Sometimes evil is unavoidable. But if we strive to make good moral choices, the good clearly outweighs the bad. A simple story in priest's homily really helped put this into perspective.
Rev. Pedro Garcia-Ramirez, pastor of St. Elizabeth of Hungary Catholic Church in Pflugerville, explained how his parish provides copies of a Spanish language newspaper to parishioners at Spanish Mass at 1:30 p.m. every Sunday.
One day the newspaper published a very thorough and informational story about Pope Francis not long after he was elected. The priest knew this would be a great story for his Spanish speaking parishioners to read because it provided great depth and perspective about Pope Francis that they might not get elsewhere.
After Mass, a visitor from out of state approached the pastor and was very upset that the parish was providing copies of this particular newspaper. The man pointed out to the priest that the newspaper included something sinful: horoscopes.
The Catechism of the Catholic Church (2116) tells us to reject “horoscopes, astrology, palm reading, interpretation of omens and lots, the phenomena of clairvoyance, and recourse to mediums.”
The priest acknowledged that horoscopes are sinful but told the man we should not throw out something good — in this case, a story about Pope Francis — just because there was also something not good on another page.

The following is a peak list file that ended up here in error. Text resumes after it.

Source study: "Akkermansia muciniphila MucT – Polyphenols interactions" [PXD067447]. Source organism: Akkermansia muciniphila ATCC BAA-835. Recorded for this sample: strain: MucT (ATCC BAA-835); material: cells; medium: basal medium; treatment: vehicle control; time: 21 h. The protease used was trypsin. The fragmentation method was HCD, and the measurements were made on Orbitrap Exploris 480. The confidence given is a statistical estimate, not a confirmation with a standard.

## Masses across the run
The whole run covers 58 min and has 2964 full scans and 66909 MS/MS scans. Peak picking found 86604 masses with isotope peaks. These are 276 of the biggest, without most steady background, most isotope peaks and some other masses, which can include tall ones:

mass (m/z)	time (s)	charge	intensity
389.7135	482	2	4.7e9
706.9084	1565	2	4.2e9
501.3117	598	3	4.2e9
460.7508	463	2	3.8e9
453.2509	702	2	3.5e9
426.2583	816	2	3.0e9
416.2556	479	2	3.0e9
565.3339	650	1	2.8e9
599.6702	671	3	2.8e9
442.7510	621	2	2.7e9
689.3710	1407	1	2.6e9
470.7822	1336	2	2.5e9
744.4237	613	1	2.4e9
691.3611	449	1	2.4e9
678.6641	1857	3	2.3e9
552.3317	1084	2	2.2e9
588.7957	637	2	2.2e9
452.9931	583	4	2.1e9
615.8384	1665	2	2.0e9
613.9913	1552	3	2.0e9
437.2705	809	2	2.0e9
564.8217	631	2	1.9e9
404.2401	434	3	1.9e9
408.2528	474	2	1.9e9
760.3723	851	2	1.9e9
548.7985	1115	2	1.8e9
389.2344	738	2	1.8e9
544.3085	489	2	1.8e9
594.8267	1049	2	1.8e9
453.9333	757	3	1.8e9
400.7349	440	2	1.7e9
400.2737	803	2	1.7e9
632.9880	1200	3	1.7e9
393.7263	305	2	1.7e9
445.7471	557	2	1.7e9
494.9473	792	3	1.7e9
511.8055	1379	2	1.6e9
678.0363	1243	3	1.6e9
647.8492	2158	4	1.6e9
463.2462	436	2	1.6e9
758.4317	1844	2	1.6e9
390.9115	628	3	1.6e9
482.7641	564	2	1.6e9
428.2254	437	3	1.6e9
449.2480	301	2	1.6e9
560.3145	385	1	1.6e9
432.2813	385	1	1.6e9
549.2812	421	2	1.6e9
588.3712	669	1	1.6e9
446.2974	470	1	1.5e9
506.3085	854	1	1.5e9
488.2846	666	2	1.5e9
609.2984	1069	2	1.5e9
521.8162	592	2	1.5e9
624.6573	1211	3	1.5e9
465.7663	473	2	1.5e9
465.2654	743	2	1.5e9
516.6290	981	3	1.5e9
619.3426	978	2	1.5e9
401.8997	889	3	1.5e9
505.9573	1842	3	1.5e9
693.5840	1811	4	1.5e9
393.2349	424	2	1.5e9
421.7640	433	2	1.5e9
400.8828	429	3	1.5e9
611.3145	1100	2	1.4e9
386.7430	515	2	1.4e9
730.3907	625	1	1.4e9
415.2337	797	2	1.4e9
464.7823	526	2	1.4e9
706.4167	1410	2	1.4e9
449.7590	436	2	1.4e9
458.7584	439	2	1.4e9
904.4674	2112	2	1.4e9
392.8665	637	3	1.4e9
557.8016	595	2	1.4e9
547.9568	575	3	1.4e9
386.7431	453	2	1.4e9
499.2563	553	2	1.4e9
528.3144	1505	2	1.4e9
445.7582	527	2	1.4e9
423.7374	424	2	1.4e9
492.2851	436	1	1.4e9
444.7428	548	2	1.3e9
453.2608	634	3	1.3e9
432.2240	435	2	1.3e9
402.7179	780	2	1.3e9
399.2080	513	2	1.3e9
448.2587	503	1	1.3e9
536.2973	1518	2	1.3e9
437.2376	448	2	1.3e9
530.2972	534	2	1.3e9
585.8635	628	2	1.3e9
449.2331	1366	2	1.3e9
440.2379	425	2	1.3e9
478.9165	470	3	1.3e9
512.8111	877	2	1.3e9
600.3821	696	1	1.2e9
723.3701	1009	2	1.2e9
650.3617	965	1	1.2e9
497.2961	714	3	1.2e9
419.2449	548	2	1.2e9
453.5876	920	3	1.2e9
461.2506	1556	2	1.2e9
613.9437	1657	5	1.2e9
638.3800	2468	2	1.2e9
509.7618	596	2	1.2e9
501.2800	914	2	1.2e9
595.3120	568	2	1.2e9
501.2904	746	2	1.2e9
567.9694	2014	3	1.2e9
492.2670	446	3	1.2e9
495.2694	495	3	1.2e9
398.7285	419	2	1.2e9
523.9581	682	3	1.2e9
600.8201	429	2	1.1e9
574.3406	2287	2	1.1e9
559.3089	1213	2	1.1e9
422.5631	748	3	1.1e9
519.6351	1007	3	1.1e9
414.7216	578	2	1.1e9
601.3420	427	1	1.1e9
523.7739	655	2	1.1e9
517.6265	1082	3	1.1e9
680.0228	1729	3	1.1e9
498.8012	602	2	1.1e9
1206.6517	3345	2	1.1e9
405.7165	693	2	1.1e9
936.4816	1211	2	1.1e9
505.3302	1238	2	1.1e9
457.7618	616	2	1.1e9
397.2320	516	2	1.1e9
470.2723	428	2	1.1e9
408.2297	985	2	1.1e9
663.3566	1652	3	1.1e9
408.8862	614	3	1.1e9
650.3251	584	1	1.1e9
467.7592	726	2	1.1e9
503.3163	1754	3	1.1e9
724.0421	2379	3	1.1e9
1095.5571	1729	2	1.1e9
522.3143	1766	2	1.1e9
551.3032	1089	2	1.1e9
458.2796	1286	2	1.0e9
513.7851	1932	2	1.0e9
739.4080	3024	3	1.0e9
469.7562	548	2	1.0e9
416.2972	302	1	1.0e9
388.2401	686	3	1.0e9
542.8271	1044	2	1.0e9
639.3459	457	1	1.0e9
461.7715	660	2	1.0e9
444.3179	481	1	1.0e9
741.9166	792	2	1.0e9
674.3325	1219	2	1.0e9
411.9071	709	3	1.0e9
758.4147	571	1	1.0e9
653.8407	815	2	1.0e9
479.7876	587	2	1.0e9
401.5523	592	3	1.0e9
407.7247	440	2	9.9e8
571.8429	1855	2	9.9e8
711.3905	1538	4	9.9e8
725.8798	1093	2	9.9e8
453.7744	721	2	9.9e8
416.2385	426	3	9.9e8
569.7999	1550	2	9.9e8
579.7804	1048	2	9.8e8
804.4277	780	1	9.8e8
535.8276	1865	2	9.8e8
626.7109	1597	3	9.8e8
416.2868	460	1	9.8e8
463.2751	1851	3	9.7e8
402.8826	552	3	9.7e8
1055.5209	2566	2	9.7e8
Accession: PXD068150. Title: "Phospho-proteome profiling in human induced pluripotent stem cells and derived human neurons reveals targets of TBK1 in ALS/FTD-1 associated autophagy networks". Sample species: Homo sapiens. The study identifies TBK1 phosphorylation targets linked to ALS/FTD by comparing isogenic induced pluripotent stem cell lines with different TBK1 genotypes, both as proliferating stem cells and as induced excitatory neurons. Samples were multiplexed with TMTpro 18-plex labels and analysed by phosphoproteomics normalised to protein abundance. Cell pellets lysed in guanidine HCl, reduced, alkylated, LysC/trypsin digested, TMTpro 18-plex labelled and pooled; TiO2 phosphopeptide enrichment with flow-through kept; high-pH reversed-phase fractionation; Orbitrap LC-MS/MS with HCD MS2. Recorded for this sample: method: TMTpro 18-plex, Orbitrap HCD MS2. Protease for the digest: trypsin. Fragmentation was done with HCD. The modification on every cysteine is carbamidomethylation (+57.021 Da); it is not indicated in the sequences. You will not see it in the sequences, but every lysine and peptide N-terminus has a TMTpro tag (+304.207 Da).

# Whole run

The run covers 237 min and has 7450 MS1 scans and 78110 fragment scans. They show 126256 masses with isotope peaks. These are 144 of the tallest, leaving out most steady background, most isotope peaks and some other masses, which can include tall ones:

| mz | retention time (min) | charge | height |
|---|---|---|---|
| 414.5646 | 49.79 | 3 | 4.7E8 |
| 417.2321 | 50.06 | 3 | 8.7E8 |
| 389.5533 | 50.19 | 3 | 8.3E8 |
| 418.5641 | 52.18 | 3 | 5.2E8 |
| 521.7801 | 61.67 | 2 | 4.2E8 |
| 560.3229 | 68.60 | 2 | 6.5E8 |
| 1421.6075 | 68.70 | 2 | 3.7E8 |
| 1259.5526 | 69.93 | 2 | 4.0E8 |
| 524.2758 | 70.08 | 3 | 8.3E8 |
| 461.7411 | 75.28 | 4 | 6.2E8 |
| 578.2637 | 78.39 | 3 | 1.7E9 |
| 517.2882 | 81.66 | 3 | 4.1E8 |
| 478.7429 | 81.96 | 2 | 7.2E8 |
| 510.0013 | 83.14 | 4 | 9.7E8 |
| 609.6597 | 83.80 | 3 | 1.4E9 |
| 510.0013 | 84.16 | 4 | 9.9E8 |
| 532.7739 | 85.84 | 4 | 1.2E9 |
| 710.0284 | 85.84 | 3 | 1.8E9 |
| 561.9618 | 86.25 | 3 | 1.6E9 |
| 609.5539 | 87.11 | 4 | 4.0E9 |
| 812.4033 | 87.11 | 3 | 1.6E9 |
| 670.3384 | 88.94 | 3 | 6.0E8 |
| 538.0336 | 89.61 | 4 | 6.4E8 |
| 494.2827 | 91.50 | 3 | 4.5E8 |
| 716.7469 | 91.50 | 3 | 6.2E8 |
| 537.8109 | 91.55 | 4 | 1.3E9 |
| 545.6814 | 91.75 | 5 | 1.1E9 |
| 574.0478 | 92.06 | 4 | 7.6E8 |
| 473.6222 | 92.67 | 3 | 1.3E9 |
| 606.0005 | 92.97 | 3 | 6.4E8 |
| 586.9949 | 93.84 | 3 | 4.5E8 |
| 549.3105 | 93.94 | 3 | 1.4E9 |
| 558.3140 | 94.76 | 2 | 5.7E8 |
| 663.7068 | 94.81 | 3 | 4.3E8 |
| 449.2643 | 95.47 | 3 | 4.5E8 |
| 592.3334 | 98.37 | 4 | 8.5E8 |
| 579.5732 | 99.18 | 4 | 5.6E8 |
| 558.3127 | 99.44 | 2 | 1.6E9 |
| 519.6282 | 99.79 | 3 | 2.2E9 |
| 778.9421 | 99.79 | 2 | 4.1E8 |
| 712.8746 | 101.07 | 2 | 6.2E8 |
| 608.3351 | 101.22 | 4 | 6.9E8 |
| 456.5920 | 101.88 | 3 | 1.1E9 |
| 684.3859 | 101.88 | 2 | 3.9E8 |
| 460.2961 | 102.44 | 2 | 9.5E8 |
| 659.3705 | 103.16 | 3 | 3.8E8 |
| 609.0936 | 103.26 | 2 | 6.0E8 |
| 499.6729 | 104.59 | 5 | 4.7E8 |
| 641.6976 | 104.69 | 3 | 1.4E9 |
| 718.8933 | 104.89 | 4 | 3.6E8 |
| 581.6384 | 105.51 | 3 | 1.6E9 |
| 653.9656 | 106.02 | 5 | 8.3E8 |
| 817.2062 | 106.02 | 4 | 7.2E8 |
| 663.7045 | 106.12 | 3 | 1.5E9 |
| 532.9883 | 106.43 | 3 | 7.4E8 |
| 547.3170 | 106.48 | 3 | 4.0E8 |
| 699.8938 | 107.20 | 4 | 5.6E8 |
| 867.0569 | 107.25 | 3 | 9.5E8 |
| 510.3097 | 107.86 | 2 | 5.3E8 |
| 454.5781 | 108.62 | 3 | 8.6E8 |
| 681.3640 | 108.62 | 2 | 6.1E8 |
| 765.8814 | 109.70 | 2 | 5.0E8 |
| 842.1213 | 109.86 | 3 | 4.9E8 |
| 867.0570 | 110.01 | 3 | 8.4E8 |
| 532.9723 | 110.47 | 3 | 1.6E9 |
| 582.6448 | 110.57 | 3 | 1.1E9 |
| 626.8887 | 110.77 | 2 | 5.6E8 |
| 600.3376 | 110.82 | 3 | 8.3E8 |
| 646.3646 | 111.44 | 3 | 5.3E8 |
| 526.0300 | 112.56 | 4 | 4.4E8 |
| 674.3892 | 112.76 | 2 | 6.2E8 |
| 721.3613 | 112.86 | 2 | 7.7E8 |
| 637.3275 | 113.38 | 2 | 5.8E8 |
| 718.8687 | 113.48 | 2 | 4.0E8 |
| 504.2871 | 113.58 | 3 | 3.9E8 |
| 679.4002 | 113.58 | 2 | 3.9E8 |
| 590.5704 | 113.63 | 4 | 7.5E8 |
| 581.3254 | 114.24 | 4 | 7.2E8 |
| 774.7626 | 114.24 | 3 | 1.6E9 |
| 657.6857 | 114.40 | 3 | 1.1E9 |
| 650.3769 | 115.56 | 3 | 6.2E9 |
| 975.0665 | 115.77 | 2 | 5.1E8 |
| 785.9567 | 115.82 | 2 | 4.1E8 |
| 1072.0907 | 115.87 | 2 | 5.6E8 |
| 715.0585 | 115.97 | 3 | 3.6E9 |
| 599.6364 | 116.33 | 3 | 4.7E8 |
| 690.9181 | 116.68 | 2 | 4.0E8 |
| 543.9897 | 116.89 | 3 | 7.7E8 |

It reminded me of the Parable of the Weeds Among the Wheat from Matthew 13:24-29:
He proposed another parable to them. “The kingdom of heaven may be likened to a man who sowed good seed in his field.
While everyone was asleep his enemy came and sowed weeds all through the wheat, and then went off.
When the crop grew and bore fruit, the weeds appeared as well.
The slaves of the householder came to him and said, ‘Master, did you not sow good seed in your field? Where have the weeds come from?’
He answered, ‘An enemy has done this.’ His slaves said to him, ‘Do you want us to go and pull them up?’
He replied, ‘No, if you pull up the weeds you might uproot the wheat along with them.'”
There was evil among his crops, but it was not a result of a bad moral choice that the owner made. He cautioned his workers not to rush to judgement and toss everything out. We are blessed that God treats us this way too.
Even when we diligently try to make good moral choices, it's impossible to avoid the ontic evil that exists in the world. So we need to remember to choose the good even when there is an unavoidable bad involved.
It's the religious equivalent of the old saying, “Don't throw out the baby with the bath water.” Just the same, don't throw out the wheat with the weeds. And don't throw out the Pope with the newspaper.